Researchers from MIT’s Department of Chemical Engineering have devised a new system that takes temperature changes and converts them into usable electricity. Although thermoelectric devices have become increasingly common over the years, this one differs in a dramatic and fundamental way: while most models require to different temperature inputs at the same time, the system devised at MIT only needs the ambient temperature changes that occur naturally to generate power.
Dubbed a thermal resonator, this new system has the potential to power a variety of systems without the need for batteries. Indeed, thermal resonators could theoretically power remote sensing systems without relying on any other source of energy.
“We basically invented this concept out of whole cloth. We’ve built the first thermal resonator. It’s something that can sit on a desk and generate energy out of what seems like nothing. We are surrounded by temperature fluctuations of all different frequencies all of the time. These are an untapped source of energy.”
Although the new system is generating relatively low power levels so far, the team believes this is just the first step for thermal resonators. The new concept has numerous advantages in its favor: it does not require direct sunlight, and is perfectly capable of generating energy from ambient temperature changes even when it’s placed in the shade. This is a huge benefit, as the system would not be impacted by short-term weather changes such as cloud cover, environmental conditions, or wind changes. The device can be placed anywhere without suffering an impact on performance. Researchers have suggested that putting it under a solar panel would allow the device to draw away waste heat — and best of all, the shadow cast by the panel would in no way impact the thermal resonator’s performance.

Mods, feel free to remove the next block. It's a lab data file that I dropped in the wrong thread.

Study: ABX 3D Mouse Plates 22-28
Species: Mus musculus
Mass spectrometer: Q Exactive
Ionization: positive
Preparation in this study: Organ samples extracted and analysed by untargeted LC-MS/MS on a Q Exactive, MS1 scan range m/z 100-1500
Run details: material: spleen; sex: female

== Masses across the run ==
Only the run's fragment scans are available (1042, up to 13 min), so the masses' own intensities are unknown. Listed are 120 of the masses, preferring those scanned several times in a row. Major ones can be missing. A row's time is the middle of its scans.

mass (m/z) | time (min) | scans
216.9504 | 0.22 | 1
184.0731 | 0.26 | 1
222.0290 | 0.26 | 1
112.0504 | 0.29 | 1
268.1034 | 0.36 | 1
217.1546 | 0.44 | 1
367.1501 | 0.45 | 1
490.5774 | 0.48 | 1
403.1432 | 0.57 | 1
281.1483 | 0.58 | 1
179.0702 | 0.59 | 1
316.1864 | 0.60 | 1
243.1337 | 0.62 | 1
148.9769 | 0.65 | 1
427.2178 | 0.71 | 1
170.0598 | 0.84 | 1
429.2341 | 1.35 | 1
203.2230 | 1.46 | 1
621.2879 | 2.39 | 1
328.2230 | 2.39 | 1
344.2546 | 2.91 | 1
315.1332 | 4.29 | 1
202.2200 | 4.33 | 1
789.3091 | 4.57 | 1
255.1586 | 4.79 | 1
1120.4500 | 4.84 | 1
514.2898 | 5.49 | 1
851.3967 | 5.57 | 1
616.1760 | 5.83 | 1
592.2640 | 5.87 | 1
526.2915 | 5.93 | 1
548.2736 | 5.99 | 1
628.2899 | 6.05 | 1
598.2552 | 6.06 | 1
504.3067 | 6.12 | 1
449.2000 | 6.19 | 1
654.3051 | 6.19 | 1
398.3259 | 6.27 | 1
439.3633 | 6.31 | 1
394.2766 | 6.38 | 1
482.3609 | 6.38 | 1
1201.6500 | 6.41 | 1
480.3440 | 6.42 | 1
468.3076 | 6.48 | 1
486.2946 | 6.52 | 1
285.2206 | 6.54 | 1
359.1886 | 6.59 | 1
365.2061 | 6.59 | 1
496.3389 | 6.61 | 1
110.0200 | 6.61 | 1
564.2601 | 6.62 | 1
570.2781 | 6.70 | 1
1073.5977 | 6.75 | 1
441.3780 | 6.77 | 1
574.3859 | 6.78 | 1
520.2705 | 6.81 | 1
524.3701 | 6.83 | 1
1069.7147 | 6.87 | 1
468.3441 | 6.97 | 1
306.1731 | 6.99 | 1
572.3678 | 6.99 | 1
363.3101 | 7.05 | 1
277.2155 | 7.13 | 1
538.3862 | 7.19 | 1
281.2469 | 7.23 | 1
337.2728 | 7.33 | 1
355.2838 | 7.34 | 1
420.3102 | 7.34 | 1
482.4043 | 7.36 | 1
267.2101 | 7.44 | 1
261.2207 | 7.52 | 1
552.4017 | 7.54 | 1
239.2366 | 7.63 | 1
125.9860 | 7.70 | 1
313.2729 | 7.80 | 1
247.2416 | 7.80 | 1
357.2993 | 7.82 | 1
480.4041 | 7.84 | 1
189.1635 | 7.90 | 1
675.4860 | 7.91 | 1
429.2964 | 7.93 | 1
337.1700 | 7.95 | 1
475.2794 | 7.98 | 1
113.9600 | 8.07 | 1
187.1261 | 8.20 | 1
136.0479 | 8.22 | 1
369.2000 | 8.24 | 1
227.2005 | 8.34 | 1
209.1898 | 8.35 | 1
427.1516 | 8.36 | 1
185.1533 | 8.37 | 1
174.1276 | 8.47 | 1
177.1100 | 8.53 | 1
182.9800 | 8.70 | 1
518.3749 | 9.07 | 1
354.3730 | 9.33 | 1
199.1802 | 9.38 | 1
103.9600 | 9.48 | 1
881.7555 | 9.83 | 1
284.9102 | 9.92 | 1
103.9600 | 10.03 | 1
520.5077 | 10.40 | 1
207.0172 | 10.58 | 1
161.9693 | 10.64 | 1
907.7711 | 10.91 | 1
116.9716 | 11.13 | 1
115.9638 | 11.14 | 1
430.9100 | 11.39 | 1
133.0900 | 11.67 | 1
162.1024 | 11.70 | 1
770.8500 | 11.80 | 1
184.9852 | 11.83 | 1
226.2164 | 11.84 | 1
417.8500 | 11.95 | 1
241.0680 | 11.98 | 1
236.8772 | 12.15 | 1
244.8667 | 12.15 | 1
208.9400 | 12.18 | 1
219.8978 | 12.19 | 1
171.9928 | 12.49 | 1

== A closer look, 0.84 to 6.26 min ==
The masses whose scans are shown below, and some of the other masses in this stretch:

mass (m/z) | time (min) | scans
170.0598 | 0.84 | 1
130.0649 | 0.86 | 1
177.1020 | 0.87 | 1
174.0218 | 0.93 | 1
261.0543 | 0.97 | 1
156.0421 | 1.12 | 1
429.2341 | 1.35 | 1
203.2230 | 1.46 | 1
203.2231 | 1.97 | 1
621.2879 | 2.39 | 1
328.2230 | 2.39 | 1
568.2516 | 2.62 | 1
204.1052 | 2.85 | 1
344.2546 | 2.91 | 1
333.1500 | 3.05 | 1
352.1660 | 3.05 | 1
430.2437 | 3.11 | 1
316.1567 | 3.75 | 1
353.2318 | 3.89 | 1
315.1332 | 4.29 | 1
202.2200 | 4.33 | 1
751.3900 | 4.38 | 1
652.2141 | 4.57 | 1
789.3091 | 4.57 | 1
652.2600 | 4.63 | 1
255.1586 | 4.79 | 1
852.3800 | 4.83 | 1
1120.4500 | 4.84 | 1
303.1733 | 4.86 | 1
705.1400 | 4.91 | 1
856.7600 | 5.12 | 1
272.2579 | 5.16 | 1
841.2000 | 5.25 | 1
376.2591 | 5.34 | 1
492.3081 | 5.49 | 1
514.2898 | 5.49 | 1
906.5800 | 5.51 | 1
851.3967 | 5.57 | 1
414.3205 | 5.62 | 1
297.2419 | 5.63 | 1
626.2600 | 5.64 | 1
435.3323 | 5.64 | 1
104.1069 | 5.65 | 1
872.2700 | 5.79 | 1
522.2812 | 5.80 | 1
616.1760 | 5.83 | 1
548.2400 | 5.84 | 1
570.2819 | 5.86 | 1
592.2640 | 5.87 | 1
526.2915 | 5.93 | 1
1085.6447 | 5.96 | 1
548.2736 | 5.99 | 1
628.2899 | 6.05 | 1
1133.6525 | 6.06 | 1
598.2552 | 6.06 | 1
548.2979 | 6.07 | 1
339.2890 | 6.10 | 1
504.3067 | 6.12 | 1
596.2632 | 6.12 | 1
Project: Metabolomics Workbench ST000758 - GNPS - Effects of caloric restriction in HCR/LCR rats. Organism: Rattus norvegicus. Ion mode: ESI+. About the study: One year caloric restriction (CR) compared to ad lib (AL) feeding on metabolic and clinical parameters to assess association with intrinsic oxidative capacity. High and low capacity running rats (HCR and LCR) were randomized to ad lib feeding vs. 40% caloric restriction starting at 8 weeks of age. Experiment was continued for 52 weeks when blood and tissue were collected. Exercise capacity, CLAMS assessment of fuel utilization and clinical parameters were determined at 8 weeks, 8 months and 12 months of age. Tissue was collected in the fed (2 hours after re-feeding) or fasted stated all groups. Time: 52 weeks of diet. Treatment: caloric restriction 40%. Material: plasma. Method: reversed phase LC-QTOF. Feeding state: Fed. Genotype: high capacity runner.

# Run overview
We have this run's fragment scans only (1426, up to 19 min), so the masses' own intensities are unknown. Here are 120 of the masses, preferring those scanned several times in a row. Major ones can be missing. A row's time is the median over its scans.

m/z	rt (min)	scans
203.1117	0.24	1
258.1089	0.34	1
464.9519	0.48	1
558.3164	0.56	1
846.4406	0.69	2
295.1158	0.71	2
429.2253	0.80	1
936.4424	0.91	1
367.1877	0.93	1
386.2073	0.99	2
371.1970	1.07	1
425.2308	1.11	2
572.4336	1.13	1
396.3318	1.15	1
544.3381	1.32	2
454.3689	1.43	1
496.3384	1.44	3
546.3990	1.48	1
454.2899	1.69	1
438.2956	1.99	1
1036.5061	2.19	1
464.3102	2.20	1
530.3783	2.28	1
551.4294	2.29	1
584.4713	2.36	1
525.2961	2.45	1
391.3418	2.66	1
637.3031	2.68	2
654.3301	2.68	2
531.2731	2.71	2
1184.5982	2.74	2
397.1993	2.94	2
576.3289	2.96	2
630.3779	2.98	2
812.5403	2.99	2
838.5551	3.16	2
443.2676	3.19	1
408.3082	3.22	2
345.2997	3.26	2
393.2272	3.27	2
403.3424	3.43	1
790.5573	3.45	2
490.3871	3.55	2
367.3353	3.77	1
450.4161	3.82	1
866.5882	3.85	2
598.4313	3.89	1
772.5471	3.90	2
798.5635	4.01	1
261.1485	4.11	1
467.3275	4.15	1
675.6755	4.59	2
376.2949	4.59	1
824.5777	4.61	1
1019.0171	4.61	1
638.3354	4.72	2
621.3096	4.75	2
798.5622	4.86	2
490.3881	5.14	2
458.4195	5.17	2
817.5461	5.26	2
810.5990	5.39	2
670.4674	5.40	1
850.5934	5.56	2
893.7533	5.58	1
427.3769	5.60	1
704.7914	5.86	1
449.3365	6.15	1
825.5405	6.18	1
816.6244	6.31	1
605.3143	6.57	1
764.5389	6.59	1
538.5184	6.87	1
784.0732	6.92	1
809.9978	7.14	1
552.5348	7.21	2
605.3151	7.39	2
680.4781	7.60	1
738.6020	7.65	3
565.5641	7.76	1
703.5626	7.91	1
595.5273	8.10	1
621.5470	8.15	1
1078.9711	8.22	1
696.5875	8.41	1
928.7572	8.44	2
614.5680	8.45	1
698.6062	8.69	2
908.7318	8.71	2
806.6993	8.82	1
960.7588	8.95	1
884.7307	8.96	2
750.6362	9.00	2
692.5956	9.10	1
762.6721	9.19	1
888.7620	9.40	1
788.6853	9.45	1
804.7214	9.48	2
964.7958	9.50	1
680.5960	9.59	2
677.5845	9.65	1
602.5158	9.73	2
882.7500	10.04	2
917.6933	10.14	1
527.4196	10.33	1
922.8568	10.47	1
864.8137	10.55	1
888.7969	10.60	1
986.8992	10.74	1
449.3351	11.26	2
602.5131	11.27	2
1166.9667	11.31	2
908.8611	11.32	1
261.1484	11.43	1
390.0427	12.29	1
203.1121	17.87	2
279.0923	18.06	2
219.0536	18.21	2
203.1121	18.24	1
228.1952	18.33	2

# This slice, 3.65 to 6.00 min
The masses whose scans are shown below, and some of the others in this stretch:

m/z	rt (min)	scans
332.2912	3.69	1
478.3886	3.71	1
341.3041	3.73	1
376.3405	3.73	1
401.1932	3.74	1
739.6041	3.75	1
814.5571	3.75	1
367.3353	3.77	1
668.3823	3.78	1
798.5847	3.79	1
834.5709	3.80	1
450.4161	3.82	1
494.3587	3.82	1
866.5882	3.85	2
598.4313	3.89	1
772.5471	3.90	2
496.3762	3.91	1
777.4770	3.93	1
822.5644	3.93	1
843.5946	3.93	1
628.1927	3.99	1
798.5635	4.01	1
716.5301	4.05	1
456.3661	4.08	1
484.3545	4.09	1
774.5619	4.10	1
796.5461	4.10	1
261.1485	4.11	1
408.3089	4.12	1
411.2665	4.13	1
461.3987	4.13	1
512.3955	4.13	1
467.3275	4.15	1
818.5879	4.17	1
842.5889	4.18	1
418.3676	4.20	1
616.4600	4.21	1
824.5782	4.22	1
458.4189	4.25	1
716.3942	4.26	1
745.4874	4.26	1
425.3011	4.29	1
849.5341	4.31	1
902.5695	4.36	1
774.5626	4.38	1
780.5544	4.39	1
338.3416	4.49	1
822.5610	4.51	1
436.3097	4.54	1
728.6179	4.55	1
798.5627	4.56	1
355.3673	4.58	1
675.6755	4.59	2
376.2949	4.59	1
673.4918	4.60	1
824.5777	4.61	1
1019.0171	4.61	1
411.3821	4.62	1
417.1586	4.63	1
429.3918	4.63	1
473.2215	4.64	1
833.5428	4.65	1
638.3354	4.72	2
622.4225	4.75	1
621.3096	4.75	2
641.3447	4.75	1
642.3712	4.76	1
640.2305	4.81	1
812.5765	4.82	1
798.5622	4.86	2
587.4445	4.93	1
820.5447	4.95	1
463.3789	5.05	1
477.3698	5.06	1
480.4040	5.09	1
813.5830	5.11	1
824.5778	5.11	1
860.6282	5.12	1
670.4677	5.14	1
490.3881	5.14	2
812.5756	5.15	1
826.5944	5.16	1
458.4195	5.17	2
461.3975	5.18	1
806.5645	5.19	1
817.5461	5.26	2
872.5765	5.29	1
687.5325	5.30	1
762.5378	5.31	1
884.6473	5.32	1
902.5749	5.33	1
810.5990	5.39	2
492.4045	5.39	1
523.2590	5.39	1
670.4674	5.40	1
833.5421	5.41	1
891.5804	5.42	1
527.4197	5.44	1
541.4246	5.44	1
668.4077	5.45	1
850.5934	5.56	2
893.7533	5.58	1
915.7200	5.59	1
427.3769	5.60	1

The thermal resonator already surpasses similar items available commercially. Pyroelectric material, which is used to convert temperature fluctuations into energy, is outstripped more than three times in terms of power per area by thermal resonators. To achieve this, researchers had to create their own combination of materials. The materials are compiled for maximum thermal conductivity. Basically, it is a metal foam made of copper or nickel and coated with graphene. The whole structure is infused with octadecane, a phase-changing wax substance capable of switching between solid and liquid forms.
This strange assortment of materials can effectively store heat and convert it into usable energy. With further testing, harvesting a variety of different types of heat may be possible. Additional research is ongoing, but researchers are convinced that the thermal resonator will unlock a world of long-lasting energy sources.